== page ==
PHILADELPHIA -- A few antagonistic words can go a long way toward deepening the divide between transgender Philadelphians and the people sworn to protect them.
It's the little things that tend to sting: a police officer who uses "sir" instead of "ma'am," or declines to use one's chosen name.
"It's enough to put fear into you or make you feel uncomfortable or uninvited," said Samantha Dato, director of Philadelphia's Trans Health Conference, which promotes health in "mind, body, spirit, and community" for the city's transgender residents.
Police Commissioner Charles H. Ramsey says he hopes to alleviate that fear in an unprecedented policy change announced in late December. The policy, Directive 152, is the first in the department's history that addresses how officers interact with the transgender community. The directive also addresses thornier issues: namely, housing, transportation, and processing for transgender inmates.
It is also one of the few guidelines in the country to offer direction on how to speak to reporters about trans offenders or trans victims of crime. In cases where a transgender victim has died, the policy states officers should "use pronouns and titles of respect appropriate to the individual's gender identity as expressed by the individual."
Ramsey acknowledges that his department was behind the times when it came to transgender policy.
"We were vulnerable because we had no real policy in place," he said.
Several other major police departments, including in Los Angeles, Chicago, and New York, have adopted similar policies in the last few years.
"For officers to start addressing people with their proper pronoun, that to me is totally amazing," Dato said. "I do want to see them come through with this."
It was a request activists had been making for some time, said Fran Price, director of Philly Pride and a member of the LGBT-police liaison committee.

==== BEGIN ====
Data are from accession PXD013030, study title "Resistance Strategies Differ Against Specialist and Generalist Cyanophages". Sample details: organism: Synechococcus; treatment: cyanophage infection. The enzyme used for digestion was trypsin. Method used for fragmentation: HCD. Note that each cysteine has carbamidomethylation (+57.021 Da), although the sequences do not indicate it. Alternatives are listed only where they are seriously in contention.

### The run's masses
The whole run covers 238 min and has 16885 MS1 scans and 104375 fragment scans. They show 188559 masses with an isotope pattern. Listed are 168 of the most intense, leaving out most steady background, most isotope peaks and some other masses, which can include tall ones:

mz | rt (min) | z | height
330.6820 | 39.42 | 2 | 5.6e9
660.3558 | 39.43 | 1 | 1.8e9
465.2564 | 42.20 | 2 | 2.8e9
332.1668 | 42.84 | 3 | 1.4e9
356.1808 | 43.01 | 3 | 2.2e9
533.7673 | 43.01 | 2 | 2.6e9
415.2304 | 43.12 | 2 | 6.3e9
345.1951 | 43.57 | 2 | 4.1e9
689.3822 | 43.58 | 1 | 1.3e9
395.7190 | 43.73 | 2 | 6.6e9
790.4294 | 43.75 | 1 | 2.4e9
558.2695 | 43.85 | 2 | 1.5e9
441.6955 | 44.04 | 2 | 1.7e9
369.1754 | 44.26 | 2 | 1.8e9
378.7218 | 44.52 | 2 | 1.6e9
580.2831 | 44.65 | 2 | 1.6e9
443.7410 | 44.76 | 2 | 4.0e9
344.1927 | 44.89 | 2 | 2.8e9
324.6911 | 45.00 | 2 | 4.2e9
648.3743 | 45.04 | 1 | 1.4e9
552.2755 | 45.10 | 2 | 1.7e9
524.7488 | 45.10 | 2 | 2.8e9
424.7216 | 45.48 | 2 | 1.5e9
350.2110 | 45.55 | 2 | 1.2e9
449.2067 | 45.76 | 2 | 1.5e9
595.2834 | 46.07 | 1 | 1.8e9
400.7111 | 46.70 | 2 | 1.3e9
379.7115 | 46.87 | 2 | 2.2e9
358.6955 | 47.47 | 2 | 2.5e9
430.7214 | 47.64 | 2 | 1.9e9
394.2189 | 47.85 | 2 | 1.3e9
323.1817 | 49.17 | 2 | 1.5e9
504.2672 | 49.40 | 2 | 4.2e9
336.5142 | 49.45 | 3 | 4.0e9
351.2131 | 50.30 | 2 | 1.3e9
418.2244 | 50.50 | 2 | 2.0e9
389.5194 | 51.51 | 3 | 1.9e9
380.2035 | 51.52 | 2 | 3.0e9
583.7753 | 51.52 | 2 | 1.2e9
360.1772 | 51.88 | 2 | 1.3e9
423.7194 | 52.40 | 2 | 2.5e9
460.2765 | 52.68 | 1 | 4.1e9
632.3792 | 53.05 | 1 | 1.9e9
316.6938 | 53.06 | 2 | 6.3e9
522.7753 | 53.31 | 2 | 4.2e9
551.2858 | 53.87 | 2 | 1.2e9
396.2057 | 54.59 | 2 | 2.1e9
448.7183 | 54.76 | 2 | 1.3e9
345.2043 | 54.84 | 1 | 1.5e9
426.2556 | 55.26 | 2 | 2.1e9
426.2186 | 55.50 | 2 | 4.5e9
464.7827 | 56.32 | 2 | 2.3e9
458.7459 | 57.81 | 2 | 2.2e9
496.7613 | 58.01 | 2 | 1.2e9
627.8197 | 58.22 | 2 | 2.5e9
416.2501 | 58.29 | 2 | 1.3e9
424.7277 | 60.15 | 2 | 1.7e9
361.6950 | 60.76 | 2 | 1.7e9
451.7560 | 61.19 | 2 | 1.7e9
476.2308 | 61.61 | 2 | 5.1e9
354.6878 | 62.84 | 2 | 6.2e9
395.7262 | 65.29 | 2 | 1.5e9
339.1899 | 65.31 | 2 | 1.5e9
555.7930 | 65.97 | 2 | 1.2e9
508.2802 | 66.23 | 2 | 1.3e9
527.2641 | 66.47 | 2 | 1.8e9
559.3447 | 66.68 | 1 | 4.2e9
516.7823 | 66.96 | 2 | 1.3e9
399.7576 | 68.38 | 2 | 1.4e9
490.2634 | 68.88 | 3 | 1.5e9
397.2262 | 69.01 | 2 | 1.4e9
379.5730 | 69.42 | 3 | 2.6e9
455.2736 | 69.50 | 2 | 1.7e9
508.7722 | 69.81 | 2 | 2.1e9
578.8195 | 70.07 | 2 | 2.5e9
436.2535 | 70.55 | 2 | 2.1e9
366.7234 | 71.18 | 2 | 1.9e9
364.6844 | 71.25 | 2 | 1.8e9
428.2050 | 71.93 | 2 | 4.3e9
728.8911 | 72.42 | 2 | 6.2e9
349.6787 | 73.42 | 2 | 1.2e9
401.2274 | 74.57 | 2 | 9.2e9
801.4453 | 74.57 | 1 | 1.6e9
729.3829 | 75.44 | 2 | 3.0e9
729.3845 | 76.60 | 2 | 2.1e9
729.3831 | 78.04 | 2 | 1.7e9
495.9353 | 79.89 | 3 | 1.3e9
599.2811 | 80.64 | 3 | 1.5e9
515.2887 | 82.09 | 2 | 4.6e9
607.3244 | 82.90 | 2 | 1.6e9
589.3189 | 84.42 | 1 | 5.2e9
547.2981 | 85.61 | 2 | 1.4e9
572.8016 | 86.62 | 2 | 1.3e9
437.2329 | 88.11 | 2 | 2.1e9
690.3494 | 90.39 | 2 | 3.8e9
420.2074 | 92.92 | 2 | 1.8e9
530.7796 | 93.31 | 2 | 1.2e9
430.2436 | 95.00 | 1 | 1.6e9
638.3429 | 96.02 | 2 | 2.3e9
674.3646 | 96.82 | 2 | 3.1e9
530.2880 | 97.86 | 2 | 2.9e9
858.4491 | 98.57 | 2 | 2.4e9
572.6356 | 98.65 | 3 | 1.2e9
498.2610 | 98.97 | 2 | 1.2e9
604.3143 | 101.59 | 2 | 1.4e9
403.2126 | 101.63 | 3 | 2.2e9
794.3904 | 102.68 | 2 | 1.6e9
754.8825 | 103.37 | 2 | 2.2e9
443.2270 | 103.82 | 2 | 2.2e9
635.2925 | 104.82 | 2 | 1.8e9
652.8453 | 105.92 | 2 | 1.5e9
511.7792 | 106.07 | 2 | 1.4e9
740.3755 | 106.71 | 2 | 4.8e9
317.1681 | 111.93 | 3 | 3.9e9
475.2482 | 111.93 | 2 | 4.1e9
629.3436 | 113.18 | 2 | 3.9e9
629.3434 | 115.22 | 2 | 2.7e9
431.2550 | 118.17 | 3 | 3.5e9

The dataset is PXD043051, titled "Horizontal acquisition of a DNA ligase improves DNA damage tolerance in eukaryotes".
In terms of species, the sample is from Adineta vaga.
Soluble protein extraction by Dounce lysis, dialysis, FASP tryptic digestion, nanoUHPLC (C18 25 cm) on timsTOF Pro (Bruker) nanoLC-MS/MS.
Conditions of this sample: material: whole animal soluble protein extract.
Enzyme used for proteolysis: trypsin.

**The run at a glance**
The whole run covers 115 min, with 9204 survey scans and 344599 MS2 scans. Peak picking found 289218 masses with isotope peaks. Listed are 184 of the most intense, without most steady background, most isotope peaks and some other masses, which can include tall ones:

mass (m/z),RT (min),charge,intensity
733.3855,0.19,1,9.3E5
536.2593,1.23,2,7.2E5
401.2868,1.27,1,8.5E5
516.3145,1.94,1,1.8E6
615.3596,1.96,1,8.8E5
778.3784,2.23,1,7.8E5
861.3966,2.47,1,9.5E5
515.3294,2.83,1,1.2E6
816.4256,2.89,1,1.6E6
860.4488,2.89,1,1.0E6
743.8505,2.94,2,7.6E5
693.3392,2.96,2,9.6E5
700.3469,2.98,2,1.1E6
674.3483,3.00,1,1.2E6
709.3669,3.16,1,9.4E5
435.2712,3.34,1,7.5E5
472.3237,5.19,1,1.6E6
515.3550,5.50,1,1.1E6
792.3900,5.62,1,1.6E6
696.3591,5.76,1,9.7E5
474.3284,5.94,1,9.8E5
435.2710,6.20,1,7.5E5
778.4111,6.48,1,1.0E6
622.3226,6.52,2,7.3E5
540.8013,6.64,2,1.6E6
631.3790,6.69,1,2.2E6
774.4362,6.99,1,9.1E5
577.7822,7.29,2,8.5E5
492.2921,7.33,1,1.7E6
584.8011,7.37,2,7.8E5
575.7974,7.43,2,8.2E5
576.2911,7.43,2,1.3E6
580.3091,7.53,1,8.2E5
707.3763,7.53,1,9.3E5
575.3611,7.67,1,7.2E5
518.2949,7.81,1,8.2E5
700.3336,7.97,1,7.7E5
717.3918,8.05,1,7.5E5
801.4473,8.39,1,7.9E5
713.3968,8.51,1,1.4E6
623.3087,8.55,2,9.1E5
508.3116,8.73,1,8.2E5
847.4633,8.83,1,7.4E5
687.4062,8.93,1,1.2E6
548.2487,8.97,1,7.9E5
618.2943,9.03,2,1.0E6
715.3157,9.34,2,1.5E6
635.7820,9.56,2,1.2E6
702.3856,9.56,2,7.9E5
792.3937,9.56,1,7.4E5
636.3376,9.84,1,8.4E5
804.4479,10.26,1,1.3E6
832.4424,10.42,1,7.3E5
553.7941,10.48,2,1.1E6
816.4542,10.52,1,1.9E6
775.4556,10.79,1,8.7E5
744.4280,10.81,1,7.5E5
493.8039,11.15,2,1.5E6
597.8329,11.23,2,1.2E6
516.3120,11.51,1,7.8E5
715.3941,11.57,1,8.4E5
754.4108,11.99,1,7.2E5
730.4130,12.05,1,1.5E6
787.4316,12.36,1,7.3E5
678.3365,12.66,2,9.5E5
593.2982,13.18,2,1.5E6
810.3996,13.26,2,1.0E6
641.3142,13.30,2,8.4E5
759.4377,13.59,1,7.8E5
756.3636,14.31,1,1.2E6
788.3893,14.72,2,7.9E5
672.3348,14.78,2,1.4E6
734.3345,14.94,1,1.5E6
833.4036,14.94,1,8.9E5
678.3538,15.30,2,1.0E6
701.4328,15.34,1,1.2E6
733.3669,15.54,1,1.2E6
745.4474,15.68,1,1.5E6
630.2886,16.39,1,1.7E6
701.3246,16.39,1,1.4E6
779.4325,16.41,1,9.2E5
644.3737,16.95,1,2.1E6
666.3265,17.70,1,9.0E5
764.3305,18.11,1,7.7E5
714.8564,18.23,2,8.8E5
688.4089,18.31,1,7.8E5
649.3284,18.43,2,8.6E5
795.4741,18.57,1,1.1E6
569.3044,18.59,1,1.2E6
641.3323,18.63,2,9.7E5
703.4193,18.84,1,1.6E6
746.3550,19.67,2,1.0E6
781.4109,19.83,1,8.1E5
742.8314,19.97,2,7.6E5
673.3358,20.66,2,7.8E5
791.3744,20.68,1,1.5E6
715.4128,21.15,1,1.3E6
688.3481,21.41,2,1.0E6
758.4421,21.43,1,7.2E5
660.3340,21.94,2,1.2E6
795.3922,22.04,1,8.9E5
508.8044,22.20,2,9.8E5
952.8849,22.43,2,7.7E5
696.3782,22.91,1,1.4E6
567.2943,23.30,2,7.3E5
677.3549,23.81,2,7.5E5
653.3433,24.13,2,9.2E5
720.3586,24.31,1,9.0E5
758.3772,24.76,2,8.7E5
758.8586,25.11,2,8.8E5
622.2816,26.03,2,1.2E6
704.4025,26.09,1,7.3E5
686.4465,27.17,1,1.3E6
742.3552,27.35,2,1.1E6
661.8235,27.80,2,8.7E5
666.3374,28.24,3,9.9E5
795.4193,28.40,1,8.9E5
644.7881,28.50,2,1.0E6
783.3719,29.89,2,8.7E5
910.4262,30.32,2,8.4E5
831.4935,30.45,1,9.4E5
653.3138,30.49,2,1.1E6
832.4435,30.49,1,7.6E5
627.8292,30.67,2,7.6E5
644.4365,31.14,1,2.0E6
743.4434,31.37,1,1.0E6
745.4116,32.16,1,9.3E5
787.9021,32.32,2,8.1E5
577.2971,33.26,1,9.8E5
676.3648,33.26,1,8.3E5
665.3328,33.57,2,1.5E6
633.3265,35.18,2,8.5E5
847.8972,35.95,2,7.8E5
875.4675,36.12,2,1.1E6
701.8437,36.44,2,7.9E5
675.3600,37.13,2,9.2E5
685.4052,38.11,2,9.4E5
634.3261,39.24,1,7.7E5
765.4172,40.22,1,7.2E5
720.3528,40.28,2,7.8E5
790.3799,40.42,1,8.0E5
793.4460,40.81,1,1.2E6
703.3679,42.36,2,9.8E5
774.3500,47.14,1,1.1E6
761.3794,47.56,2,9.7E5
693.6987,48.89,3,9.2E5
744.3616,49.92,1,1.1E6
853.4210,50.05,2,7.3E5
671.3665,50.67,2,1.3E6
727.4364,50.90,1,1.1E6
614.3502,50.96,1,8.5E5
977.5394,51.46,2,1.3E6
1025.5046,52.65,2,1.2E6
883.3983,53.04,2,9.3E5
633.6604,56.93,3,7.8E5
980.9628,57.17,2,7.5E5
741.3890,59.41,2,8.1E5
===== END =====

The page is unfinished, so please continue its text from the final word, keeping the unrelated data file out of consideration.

"Finally, somebody heard what we were saying," Price said. "You go and complain and complain and you go through all these different officers, and then, finally, somebody listened."
The directive also encourages officers to place transgender arrestees in separate holding cells from the general population if possible.
"Some people see isolation as a negative," said Deputy Commissioner Kevin Bethel, the department's LGBT liaison. But transgender inmates are at risk for violence and sexual assault while locked up, he said.
Reaction from the rank and file to the new policies has been positive, he added.
Though local activists say they are encouraged by the changes, they are quick to add that work remains to be done in a community where violence and discrimination are commonplace. They want to see officers demonstrate on the streets what they have been told to do on paper.
For some, experiences with police have "been very belittling, very uncomfortable," Dato said. "You have some police that don't bother and you have other ones that are really intentionally disrespectful and mean."
Transgender victims of violence were often referred to by their birth names in media reports, local activists said. They were described as "cross-dressers" or "men dressed as women."
The July 2013 killing of Diamond Williams, a transgender woman, hit the LGBT community hard, said Nayimah Sanchez, codirector of the Trans Health Information Project.According to police, Charles Sargent hired Williams for sex but killed her in a rage when he learned she was transgender, dismembered her body, and dumped it in a field. Sargent was arrested in late July and is still awaiting a preliminary hearing.
"When Diamond was murdered, they said, 'It was this cross-dressing prostitute,' " Sanchez said.
Initial news articles about Williams' death described her as "a male prostitute dressed as a woman."
"Society pretty much treats us like we deserve these things that happen to us," Sanchez said.
Although hopeful about the new directive, she remains wary.